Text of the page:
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Open Access Highly Accessed Open Badges Research article

Asymptomatic subjects with diabetes have a comparable risk of coronary artery disease to Non-diabetic subjects presenting chest pain: a 4-year community-based prospective study

Bo Kyung Koo12, Yun Gi Kim1, Kyong Soo Park1 and Min Kyong Moon12*

Author affiliations

1 Department of Internal Medicine, Seoul National University College of Medicine, 39 Boramae Road, Seoul, Dongjak-Gu 156-707, South Korea

2 Department of Internal Medicine, Boramae Medical Center, Seoul, South Korea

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Citation and License

BMC Cardiovascular Disorders 2013, 13:87  doi:10.1186/1471-2261-13-87

Published: 18 October 2013



Although diabetes mellitus is an important risk factor of coronary artery disease (CAD), routine screening for CAD is not recommended for asymptomatic diabetic patients. We assessed the impact of chest pain on CAD risk according to the presence or absence of diabetes mellitus.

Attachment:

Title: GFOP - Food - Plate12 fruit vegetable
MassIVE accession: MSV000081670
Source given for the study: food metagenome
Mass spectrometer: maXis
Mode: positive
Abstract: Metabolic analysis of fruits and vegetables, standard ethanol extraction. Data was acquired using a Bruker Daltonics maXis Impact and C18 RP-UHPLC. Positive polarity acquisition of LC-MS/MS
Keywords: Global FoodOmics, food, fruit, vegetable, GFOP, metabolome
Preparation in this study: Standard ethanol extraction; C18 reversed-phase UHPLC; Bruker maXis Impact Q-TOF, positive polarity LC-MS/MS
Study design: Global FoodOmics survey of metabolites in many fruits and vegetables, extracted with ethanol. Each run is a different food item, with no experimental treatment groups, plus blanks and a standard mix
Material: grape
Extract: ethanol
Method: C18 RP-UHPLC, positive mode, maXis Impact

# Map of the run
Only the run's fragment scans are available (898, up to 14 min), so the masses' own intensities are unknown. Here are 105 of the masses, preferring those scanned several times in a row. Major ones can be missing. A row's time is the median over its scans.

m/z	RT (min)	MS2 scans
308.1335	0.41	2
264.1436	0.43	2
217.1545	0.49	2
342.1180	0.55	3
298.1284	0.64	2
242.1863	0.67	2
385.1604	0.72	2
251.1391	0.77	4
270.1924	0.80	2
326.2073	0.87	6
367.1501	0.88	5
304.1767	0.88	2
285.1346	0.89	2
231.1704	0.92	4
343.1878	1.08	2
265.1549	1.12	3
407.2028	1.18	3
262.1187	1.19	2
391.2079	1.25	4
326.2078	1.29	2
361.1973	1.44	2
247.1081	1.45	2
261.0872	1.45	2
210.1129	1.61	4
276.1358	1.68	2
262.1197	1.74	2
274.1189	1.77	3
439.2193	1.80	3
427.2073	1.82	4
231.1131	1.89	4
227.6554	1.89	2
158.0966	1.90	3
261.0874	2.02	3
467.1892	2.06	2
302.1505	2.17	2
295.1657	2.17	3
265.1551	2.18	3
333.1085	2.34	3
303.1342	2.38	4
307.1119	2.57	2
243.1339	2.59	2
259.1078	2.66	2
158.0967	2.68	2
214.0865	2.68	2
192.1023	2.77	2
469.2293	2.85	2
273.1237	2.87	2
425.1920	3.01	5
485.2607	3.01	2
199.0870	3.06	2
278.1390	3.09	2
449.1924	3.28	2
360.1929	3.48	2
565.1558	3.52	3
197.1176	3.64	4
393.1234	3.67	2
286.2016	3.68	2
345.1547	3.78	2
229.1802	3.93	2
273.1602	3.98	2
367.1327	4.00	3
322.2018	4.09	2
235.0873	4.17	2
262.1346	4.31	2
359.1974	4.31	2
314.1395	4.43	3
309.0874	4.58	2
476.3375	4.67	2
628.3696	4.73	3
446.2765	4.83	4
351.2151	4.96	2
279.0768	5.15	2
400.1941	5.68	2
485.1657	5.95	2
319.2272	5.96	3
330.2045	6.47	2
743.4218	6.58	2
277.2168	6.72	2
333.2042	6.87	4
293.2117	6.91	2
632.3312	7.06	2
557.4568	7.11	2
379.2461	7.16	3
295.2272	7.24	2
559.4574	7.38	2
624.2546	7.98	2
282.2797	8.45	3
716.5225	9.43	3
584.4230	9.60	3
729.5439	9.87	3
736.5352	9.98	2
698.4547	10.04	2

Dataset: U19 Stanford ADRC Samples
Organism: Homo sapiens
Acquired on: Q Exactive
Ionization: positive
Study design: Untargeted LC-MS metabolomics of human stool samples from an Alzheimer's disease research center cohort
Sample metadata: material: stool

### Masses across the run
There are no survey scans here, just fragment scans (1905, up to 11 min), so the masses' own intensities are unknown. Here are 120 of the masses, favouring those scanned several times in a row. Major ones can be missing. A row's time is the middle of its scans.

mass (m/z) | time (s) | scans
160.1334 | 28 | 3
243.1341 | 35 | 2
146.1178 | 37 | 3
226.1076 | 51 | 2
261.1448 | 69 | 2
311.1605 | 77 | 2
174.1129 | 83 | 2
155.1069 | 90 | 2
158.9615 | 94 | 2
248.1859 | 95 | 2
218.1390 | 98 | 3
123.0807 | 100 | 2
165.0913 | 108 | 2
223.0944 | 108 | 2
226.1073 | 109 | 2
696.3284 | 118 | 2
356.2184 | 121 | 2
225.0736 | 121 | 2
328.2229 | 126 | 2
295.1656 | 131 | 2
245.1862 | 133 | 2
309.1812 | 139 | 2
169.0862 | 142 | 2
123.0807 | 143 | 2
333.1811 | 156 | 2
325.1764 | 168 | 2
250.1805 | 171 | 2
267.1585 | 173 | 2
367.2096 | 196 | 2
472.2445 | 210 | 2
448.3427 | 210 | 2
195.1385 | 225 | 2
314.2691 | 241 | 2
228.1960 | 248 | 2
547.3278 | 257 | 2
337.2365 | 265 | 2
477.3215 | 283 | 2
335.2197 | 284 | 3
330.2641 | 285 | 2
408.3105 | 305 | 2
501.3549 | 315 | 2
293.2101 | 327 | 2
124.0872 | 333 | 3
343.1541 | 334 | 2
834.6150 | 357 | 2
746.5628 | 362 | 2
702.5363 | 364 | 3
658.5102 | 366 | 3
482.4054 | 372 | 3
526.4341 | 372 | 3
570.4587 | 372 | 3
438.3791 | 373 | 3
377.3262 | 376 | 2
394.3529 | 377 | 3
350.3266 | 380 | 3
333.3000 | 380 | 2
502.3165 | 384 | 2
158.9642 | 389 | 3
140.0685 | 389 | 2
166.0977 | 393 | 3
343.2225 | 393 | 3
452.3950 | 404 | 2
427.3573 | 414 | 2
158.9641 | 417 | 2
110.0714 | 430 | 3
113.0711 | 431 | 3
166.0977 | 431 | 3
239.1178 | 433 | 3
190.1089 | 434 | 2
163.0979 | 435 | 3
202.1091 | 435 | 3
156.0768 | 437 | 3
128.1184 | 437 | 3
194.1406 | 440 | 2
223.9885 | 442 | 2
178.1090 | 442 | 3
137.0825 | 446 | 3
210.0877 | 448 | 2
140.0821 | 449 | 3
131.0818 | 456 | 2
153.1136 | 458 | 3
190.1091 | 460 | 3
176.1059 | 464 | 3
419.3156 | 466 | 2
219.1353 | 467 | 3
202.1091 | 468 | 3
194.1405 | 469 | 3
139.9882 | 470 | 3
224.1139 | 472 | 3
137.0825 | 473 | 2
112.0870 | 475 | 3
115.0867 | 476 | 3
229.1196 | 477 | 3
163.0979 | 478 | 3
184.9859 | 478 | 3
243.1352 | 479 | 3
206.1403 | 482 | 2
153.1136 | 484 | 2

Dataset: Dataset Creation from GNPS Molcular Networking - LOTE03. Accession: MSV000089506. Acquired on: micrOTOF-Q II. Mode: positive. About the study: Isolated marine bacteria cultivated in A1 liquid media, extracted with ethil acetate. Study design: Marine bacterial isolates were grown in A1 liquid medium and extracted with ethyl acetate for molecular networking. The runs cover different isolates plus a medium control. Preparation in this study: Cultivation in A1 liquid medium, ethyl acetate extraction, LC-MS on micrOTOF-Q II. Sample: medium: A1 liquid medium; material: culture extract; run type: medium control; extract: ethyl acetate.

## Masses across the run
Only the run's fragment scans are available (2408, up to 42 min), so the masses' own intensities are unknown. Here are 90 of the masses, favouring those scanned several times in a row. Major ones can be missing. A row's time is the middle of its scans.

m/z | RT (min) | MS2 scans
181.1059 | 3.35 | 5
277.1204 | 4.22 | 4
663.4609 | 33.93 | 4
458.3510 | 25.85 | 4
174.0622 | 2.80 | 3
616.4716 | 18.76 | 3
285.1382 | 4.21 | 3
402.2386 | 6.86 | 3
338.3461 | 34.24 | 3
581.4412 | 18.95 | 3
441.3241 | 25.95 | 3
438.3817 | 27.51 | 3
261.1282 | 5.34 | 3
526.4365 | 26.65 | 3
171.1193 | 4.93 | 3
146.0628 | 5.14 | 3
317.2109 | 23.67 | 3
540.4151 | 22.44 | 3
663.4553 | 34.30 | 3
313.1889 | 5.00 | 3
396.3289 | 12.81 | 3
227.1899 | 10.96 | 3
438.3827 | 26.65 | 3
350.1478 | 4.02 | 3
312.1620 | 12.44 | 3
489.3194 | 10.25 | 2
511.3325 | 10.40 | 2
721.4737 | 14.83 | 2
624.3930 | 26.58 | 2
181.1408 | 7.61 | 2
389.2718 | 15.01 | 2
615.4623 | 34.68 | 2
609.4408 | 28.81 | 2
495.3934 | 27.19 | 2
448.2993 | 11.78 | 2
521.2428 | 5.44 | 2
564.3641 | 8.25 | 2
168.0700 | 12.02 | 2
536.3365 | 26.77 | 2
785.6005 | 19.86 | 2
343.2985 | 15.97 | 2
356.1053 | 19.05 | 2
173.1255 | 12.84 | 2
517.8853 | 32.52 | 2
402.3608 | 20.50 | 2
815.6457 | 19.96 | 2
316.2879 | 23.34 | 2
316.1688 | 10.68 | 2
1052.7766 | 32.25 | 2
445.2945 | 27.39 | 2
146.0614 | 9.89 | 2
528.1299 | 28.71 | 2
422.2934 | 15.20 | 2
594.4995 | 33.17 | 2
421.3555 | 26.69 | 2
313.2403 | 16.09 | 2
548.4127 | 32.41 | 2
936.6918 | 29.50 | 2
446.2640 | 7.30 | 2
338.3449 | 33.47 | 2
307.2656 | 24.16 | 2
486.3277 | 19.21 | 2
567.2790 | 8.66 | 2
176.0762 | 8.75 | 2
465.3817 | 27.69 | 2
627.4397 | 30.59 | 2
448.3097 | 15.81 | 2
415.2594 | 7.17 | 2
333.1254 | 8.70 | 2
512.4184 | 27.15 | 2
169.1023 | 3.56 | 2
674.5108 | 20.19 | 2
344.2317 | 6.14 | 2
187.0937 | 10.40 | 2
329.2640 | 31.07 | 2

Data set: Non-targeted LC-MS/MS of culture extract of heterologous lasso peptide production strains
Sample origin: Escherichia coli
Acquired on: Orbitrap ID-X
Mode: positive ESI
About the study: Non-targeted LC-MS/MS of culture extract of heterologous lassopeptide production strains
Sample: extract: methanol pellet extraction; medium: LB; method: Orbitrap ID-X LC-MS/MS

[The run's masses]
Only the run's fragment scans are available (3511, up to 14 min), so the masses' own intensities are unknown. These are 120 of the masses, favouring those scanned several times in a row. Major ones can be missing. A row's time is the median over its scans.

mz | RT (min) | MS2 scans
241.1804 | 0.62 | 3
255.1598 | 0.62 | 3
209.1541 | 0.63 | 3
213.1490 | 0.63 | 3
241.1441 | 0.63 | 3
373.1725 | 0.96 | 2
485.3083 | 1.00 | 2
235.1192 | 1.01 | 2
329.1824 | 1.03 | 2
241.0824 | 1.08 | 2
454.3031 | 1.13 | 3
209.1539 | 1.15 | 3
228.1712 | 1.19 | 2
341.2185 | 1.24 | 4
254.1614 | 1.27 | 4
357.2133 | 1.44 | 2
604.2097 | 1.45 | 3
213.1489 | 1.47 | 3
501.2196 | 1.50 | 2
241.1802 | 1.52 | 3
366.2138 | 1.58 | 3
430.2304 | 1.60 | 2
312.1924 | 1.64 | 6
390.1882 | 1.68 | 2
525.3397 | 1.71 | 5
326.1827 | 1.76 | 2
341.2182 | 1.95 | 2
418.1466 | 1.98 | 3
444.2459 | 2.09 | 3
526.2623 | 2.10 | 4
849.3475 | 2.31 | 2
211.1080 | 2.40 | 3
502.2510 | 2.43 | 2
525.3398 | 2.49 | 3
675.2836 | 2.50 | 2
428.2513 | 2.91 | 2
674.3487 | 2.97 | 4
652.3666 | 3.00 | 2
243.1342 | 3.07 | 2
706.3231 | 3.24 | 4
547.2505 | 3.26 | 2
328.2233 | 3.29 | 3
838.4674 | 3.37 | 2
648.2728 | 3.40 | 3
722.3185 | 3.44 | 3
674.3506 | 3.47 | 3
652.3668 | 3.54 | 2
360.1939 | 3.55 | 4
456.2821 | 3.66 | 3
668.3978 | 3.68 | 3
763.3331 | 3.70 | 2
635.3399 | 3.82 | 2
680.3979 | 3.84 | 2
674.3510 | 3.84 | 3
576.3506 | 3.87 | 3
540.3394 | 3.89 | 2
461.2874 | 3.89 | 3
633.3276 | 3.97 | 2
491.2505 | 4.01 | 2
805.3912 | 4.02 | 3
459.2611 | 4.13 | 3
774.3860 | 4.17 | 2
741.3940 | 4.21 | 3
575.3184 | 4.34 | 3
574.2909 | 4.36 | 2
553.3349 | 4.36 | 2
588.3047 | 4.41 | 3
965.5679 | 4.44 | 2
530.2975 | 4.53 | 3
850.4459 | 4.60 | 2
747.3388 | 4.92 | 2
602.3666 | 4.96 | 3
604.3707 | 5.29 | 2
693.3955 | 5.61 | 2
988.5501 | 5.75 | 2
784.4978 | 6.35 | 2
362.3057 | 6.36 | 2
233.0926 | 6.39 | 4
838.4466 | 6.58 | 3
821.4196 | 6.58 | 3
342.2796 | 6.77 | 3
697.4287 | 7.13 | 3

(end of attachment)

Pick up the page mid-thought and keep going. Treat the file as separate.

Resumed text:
We investigated the future CAD event rate in subjects with and without chest pain according to the presence or absence of diabetes in a prospective large-scale community-based study in Korea.


Among 8,574 subjects (4,032 men and 4,542 women) without a history of CAD, 0.8% and 2.2% of non-diabetic and diabetic subjects, respectively, reported newly developed CAD events during 4 years of follow-up. Although the presence of chest pain at baseline was also significantly associated with an increased risk of CAD of more than 2-fold in both non-diabetic and diabetic subjects (P < 0.01), the risk of future CVD event in asymptomatic diabetic patients was not significantly different from that in non-diabetic subjects with chest pain (hazard ratio, 0.907; 95% confidence interval, 0.412 – 1.998).


The CAD event rate of asymptomatic subjects with diabetes was comparable to that of non-diabetic subjects reporting chest pain. Considering the high risk of CAD in asymptomatic diabetic patients, more clinical trials aimed at formulating strategies to screen asymptomatic diabetic subjects should be carried out.

Diabetes; Coronary artery disease; Chest pain